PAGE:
Apple urged to return more shareholder money

Apple, the world’s most valuable technology company, is being urged by David Einhorn’s Greenlight Capital to return more of its $137.1bn (€101.5bn) in cash to shareholders.

Greenlight, an Apple investor, asked fellow holders to vote against a proposal — outlined in the company’s annual proxy statement — that would eliminate preferred stock.

Einhorn said that Apple’s $137.1bn in cash equates to about $145 per share, and that other investors agree with him that the company is hanging onto too much of it. Apple executives said on an earnings’ conference call last month that they’re considering increasing share buybacks and the quarterly dividend. The company reinstated dividends last year and said it would repurchase $10bn in stock over three years.

“Apple must examine all of its options to unlock the growing value of its balance sheet for all shareholders,” Greenlight president David Einhorn said in a statement.

Mr Einhorn said he’s been in discussions with Apple’s management, encouraging the company to distribute a high-yielding preferred stock that wouldn’t cost shareholders.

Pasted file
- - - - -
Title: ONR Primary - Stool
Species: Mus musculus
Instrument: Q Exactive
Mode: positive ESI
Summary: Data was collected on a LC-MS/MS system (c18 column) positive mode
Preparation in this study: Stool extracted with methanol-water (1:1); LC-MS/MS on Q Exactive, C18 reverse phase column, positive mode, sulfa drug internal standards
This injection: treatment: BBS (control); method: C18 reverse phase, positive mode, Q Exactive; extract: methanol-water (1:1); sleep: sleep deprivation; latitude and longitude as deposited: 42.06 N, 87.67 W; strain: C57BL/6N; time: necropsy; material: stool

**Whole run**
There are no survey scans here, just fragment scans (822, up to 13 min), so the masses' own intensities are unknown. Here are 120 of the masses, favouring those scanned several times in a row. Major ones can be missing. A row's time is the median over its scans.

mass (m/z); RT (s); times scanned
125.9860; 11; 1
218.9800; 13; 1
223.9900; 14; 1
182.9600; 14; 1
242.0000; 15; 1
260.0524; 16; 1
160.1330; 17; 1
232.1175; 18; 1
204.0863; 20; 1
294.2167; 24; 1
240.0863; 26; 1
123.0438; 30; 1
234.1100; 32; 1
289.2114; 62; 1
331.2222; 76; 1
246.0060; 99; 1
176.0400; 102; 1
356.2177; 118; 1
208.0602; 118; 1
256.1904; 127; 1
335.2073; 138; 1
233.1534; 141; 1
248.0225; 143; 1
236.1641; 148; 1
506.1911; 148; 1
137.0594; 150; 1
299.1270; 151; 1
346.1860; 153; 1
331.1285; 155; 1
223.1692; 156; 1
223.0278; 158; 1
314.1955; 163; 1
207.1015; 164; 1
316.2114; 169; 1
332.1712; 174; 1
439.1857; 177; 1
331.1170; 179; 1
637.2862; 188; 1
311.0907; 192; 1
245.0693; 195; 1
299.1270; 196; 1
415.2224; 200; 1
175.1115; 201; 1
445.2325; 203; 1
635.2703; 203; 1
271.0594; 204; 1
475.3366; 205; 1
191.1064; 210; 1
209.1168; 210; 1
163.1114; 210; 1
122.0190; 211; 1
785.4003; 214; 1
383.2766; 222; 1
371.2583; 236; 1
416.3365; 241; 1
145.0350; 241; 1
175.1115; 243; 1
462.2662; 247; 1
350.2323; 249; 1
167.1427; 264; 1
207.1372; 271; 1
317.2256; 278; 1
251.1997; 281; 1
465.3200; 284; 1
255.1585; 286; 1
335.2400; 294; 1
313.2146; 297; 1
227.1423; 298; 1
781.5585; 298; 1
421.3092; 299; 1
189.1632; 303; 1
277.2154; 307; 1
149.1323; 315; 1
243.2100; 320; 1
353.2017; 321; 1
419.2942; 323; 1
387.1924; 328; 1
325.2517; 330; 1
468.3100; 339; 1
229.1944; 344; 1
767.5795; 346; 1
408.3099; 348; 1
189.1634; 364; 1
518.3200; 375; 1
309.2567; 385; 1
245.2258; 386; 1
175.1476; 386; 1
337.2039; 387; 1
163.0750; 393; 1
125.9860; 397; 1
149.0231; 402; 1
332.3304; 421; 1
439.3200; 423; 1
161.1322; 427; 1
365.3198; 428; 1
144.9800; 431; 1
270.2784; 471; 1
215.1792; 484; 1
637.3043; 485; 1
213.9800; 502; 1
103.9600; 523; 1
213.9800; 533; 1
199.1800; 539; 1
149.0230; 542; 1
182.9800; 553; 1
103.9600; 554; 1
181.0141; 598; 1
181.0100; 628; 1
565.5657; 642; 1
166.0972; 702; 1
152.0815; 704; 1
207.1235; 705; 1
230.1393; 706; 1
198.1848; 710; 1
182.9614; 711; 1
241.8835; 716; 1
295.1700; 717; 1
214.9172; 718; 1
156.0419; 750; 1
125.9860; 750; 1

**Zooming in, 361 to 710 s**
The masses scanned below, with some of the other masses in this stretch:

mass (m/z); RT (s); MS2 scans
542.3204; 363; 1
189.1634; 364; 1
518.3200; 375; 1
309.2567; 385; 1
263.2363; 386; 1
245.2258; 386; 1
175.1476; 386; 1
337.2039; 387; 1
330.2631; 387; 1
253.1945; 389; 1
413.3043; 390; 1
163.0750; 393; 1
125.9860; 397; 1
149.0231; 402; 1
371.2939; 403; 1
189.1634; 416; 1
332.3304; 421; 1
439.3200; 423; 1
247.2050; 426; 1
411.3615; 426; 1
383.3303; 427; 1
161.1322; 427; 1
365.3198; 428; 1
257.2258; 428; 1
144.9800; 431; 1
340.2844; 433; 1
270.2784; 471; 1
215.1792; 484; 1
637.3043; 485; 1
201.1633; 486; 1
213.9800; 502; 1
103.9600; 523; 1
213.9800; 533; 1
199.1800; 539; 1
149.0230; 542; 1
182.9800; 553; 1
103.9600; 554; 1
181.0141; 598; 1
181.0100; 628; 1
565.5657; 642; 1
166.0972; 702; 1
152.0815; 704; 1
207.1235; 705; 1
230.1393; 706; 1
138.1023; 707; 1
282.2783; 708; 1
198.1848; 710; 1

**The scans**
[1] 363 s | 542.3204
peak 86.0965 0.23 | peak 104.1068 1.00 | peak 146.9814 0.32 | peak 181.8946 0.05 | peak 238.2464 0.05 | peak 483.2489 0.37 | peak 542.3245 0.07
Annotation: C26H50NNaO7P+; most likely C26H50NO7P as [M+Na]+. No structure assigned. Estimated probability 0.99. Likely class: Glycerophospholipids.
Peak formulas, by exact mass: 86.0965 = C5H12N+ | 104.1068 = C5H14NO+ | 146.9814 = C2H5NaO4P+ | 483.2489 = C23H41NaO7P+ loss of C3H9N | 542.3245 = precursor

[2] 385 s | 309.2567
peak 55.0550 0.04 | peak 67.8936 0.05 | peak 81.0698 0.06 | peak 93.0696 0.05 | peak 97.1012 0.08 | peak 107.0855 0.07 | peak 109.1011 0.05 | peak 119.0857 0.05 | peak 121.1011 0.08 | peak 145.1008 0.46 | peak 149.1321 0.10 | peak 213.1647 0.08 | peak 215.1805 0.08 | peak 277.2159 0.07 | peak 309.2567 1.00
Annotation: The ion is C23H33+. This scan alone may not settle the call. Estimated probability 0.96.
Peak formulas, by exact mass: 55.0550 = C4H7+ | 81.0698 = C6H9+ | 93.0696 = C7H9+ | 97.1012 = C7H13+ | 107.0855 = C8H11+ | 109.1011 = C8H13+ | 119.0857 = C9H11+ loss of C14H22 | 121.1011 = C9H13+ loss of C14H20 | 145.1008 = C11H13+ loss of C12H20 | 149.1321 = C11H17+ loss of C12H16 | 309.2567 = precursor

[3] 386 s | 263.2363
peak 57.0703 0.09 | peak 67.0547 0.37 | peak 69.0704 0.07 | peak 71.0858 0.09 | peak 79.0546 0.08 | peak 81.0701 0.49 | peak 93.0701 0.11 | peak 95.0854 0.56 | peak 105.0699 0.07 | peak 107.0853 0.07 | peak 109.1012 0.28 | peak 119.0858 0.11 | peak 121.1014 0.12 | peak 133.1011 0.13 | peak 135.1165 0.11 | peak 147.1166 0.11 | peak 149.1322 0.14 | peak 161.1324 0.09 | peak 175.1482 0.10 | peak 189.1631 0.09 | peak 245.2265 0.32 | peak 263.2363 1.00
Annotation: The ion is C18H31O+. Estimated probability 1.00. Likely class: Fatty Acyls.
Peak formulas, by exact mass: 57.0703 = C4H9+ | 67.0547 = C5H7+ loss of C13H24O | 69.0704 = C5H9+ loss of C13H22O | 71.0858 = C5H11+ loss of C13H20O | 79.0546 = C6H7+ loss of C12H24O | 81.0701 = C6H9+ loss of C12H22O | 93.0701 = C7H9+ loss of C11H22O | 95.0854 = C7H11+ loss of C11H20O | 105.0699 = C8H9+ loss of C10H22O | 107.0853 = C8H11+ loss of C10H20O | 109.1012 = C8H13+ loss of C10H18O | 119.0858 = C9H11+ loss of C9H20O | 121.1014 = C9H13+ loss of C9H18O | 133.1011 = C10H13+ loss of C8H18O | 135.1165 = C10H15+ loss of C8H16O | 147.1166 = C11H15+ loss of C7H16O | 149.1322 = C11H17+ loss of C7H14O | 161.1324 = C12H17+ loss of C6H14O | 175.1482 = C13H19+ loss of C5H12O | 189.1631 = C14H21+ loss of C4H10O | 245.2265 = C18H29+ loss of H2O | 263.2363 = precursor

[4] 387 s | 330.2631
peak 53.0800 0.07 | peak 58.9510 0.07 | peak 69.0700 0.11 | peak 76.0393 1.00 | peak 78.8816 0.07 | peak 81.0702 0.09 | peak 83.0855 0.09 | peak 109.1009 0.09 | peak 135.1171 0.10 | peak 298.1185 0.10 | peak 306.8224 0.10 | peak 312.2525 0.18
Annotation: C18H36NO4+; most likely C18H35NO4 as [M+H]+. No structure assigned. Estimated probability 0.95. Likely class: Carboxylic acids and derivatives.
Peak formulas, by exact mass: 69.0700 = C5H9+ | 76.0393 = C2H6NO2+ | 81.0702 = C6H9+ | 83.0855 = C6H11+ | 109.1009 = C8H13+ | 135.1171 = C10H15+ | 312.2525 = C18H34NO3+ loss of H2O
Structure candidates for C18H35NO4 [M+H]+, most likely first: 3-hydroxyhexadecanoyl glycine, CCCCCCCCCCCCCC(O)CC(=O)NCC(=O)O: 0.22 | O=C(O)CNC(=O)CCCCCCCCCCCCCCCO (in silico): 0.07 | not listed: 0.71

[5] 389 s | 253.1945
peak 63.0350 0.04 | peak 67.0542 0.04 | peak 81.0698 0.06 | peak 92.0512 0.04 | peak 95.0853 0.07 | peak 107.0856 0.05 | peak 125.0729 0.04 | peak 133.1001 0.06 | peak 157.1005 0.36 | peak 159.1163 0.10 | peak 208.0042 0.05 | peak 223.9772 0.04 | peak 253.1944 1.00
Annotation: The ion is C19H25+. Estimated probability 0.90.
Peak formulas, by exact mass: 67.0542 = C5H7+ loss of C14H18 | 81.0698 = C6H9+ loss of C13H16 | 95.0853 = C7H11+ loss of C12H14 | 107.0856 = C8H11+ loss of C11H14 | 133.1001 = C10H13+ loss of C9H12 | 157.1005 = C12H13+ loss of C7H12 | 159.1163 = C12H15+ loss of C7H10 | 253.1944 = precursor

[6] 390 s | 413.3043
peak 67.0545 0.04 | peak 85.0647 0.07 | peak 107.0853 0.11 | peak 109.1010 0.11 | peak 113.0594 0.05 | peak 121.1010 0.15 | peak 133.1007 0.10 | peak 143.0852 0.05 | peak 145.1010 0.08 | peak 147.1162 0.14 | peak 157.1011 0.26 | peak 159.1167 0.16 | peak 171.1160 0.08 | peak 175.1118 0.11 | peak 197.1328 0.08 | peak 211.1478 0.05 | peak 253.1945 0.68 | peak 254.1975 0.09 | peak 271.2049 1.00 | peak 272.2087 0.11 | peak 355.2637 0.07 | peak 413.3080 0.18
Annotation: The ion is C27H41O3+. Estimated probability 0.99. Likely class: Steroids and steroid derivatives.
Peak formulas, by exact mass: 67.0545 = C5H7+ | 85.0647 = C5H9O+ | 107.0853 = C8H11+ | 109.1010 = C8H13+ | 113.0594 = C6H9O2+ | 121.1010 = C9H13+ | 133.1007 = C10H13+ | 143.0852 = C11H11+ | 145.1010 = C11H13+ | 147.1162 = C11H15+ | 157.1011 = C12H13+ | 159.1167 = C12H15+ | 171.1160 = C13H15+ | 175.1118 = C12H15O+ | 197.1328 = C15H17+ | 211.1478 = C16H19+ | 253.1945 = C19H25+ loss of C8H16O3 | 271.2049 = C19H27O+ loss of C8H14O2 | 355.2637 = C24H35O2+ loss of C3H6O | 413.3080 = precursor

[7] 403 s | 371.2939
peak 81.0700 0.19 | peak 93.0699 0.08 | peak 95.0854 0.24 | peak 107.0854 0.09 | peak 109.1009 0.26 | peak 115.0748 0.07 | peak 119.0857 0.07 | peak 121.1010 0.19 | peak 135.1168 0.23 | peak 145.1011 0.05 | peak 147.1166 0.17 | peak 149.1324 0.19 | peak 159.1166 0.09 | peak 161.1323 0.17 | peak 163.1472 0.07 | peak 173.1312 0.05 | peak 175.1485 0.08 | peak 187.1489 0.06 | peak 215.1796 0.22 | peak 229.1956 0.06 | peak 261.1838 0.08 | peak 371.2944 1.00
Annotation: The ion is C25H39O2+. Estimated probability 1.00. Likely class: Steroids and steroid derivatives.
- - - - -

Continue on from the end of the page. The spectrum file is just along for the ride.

He said that preferred shares would be a way to reward investors without putting the company at risk or forcing it to incur taxes on cash brought to the US from overseas.

“Greenlight suggested an initial preferred share distribution, whereby dividends could be funded on an ongoing basis by a relatively small percentage of the company’s operating cash flow,” Mr Einhorn said. “Apple rejected the idea outright in Sept 2012.”

Steve Dowling, a spokesman for Cupertino, California-based Apple, didn’t immediately return a call seeking comment.

A decision by Apple to refrain from returning more cash to shareholders would leave its board vulnerable to investor lawsuits, according to Lawrence Haverty, a portfolio manager at Gamco Investors Inc.

“Someone is going to sue them for excessive accumulation of cash,” Mr Haverty said in a late January interview on Bloomberg Radio’s Surveillance with Tom Keene.

— Bloomberg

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